What Makes a Great School Lunch?

Posted by on Aug 27, 2011 in Nutrition | 0 comments

School Lunches

It’s that time again – back to school. And with it comes the need to come up with nutritious school lunches that your kids will actually eat (as opposed to bringing it back home at the end of the day, and spending the afternoon snacking on junk food because they’re hungry). For years, it was a real ordeal at our house. Knowing that I didn’t like it when they brought home uneaten-lunches, my kids actually hid those lunches in their bedrooms (under the desk…) – really! – to be found weeks or months later, all grey and fuzzy.

So, what makes a great school lunch? My criteria include:

  • it has to be fairly quick and easy to prepare – ideally the night before;
  • it has to be able to stand 4 hours in a lunchbox – unrefrigerated;
  • it can’t require re-heating with a microwave oven;
  • it should be well-balanced, containing protein, fiber, fruits and/or vegetables;
  • it should be quick for my kids to eat, and not messy;
  • it should be something they find delicious.

My kids’ criteria are simpler:

  • it has to taste good (or at least be edible);
  • it has to have a drink, a main meal, and a dessert; and
  • it has to not freak out all the other kids (my daughter’s words, not mine).

A few years ago, we came up with sort of a ‘system’ that’s worked pretty well for us. Basically, we rotate between five different lunch ‘templates’ for the main meal:

1) thermos day: a thermos full of hot soup, or stew, or chili, with a buttered whole-wheat bun.  We make a point of cooking soup, or stew, or chili for supper the night before, so this is really quick and easy to put together.
2) wrap day: a whole wheat tortilla, wrapped around some sort of protein and fresh veggies.  My kids love this one with shredded lettuce, ranch dressing, and sliced chicken breast.  Or shredded lettuce, salsa,  black bean dip, and grated cheese.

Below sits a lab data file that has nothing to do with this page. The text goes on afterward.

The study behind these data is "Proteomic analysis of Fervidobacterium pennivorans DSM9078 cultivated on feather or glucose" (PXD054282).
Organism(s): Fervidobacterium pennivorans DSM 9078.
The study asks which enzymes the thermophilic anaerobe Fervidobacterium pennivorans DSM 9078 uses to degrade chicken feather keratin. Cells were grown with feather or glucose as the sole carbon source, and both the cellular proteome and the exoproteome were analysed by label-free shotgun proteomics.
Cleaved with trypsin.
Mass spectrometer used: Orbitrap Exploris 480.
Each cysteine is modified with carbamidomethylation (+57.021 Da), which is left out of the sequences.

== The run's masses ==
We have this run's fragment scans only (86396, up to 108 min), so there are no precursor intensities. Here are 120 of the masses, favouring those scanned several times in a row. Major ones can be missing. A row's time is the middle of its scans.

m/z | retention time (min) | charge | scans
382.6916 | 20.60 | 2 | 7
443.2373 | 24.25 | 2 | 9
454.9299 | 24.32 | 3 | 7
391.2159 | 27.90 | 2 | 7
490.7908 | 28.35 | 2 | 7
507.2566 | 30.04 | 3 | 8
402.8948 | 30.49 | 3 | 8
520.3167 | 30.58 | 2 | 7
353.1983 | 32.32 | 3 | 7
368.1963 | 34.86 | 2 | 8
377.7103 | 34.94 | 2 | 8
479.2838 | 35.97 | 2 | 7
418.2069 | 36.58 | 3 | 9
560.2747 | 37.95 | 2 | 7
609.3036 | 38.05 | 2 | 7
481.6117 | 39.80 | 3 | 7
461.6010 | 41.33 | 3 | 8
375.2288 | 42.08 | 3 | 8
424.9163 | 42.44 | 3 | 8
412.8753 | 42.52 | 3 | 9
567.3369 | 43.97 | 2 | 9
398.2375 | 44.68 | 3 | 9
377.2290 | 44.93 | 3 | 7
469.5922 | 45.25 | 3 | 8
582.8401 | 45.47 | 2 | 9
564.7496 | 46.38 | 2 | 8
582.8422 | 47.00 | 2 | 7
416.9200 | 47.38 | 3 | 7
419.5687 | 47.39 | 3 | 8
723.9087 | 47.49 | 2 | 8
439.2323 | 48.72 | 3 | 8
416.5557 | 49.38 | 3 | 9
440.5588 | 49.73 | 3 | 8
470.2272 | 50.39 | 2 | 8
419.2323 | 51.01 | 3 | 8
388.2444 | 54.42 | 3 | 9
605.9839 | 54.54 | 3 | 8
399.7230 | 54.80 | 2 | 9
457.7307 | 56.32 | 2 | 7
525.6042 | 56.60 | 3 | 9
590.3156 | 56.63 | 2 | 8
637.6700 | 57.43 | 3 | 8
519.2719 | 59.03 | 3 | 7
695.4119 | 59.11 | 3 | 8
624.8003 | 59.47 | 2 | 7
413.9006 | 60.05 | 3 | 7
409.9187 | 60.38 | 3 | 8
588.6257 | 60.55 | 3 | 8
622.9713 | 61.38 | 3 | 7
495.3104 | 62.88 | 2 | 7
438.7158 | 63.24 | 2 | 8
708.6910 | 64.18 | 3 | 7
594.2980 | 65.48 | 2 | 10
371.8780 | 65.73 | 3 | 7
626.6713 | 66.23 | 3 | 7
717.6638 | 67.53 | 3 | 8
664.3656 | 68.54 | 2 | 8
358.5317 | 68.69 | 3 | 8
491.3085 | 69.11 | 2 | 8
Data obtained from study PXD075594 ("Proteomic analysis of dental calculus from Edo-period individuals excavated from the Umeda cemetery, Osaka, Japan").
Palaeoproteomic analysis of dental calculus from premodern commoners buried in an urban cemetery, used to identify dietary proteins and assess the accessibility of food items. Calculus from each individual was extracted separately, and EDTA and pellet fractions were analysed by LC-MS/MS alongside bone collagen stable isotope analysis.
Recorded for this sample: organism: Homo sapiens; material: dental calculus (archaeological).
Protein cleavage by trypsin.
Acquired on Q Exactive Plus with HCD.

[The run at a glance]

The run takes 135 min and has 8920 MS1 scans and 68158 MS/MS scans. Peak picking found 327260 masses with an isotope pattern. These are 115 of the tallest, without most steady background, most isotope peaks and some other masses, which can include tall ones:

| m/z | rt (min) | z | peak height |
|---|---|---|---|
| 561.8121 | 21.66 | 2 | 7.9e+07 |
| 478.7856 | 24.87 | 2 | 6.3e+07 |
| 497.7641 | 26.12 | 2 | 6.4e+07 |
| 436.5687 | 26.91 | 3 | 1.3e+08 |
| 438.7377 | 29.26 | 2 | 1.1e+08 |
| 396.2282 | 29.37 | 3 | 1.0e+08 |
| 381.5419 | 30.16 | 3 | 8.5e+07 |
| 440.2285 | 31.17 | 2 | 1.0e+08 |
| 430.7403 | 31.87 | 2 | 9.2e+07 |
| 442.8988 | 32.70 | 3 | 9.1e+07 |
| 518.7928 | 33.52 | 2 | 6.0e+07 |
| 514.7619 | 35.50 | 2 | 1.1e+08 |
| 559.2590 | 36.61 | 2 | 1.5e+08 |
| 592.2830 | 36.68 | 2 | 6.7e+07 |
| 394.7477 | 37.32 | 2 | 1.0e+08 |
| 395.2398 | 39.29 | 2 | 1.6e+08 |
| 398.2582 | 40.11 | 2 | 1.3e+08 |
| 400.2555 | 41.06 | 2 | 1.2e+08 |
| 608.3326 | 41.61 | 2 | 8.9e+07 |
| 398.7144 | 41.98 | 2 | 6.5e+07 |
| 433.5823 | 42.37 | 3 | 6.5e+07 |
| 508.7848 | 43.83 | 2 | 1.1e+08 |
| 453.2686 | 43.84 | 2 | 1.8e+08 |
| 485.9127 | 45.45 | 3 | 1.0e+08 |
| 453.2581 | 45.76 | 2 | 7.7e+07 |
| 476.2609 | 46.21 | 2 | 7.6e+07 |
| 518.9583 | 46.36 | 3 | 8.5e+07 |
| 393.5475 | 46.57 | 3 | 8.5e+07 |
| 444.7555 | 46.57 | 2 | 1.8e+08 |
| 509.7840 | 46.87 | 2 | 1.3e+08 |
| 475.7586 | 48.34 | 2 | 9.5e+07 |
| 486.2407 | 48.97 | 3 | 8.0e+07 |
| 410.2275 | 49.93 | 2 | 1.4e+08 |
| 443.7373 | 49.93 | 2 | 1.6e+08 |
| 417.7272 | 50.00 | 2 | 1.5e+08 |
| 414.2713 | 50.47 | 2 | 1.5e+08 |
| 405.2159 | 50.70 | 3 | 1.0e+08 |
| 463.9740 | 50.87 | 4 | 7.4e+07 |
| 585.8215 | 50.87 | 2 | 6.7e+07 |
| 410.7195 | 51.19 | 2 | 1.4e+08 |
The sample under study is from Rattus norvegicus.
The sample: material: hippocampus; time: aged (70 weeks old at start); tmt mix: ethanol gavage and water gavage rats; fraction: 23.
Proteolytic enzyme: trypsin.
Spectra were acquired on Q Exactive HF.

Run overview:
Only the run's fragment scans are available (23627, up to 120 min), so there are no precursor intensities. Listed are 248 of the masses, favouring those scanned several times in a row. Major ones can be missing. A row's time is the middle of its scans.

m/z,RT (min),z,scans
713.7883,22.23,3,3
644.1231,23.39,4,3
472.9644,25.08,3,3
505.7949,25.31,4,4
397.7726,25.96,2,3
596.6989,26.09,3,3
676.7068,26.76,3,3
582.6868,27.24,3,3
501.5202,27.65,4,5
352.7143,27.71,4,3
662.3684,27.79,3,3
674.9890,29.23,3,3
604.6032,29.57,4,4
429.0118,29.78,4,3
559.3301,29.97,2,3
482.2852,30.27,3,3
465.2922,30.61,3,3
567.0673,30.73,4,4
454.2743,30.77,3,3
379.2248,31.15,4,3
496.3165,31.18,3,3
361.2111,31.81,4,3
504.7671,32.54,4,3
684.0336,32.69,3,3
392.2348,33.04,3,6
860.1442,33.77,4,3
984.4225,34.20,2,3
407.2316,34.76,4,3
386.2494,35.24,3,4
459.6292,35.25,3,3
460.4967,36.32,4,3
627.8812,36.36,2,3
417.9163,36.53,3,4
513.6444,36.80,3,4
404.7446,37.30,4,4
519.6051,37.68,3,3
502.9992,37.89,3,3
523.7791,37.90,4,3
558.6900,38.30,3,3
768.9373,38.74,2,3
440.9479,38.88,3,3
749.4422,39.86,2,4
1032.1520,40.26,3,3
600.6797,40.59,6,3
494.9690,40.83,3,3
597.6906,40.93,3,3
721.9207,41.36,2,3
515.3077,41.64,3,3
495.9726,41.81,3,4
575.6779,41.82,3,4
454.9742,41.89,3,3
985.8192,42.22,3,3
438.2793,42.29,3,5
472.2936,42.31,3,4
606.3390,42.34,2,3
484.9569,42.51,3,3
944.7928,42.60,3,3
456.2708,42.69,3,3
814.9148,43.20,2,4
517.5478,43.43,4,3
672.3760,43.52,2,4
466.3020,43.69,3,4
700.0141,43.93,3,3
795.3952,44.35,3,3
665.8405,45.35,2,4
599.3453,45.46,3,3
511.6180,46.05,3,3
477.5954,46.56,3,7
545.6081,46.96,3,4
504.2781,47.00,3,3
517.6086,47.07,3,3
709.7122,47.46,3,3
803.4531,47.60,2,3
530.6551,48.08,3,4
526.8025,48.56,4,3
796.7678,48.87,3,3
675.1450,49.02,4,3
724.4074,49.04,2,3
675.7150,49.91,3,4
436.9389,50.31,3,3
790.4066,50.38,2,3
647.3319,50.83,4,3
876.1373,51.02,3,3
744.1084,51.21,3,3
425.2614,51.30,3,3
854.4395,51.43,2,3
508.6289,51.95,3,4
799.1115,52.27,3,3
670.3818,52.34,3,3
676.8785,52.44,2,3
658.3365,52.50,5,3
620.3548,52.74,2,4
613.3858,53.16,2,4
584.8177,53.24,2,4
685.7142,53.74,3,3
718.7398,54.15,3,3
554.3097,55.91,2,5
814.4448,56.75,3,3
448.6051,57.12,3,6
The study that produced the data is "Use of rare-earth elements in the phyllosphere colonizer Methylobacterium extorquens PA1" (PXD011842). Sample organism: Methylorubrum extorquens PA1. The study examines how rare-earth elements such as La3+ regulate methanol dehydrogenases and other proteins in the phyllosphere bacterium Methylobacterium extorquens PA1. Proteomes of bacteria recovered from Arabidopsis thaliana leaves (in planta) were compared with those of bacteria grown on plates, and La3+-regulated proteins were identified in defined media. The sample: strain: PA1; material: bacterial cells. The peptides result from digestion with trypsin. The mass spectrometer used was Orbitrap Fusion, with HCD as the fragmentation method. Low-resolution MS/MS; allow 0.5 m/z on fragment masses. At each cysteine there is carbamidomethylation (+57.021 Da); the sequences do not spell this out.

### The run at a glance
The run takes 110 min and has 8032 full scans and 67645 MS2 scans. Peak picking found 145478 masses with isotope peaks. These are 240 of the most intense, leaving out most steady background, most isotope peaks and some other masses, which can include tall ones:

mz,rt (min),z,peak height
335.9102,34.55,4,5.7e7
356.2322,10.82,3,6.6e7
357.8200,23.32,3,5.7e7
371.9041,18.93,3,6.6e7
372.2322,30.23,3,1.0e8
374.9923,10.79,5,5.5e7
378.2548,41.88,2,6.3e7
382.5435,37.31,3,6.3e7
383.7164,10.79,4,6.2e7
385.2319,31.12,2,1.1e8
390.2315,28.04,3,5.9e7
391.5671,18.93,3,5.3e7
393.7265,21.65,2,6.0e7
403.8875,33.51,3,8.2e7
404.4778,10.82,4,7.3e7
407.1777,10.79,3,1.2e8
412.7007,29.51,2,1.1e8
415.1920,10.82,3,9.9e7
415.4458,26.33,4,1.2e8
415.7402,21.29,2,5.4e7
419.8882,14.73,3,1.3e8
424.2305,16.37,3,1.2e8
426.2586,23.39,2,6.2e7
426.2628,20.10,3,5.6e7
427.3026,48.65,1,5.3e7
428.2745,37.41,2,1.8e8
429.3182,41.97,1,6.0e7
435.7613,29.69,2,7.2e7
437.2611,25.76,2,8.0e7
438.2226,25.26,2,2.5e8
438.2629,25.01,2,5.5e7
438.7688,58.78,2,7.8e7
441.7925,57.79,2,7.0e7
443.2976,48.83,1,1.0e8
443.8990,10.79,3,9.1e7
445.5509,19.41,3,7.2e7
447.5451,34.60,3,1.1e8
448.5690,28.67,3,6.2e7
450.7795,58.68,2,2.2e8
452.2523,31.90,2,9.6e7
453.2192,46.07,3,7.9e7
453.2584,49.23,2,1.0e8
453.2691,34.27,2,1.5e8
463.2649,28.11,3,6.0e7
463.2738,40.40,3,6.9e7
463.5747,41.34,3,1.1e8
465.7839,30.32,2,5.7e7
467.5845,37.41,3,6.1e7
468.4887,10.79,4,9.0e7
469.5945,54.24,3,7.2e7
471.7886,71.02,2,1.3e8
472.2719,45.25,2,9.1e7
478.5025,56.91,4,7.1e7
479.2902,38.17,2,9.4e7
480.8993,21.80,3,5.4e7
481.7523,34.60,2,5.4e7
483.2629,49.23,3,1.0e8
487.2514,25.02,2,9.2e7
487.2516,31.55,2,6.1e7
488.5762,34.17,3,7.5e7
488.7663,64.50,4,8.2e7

3) dip day: a container of hummus, or black bean dip, or some other dip, with fresh veggies and tortilla chips.
4) sandwich day: two slices of whole wheat bread, with some kind of protein and veggies in between.  My daughter’s preference here is a grilled cheese sandwich with sliced red peppers inside.  We make it the night before, and refrigerate it.  She says it tastes fine cold.
5) salad day: pasta salad, or tabbouleh, or some other starch/protein/veggie combo.

Depending on the meal, and on what’s around the house, dessert may be a piece of fruit, or a sliced apple tossed in cinnamon, or yogurt with berries, or chocolate pudding, or a piece of apple crumble… The drink is mostly a bottle of water (each of us has a stainless-steel water bottle for this sort of thing).

Black Bean Dip and Veggies

For whatever reason – my kids both love black beans. Black bean soup, black bean casserole, black bean chili, black bean wraps… Which makes it not too surprising that Dip Day is often centered around black bean dip.  Black bean dip, with celery sticks, carrot stick, cucumber spears, sliced peppers, mushrooms, snap peas, and a handful of tortilla chips makes a great meal.  The protein and fiber in the black beans makes it satisfying, and keeps them full for hours afterward.  Here’s the recipe we’ve been using lately:

Black Bean Dip

540ml can black beans
1 cup salsa
1/4 cup chopped fresh cilantro
1 clove garlic, minced

Combine, and mix together using a hand-held blender or food processor. Makes about 6 half-cup servings. It’s a very good source of fiber and folate, and a good source of protein, thiamin, iron, magnesium, and manganese.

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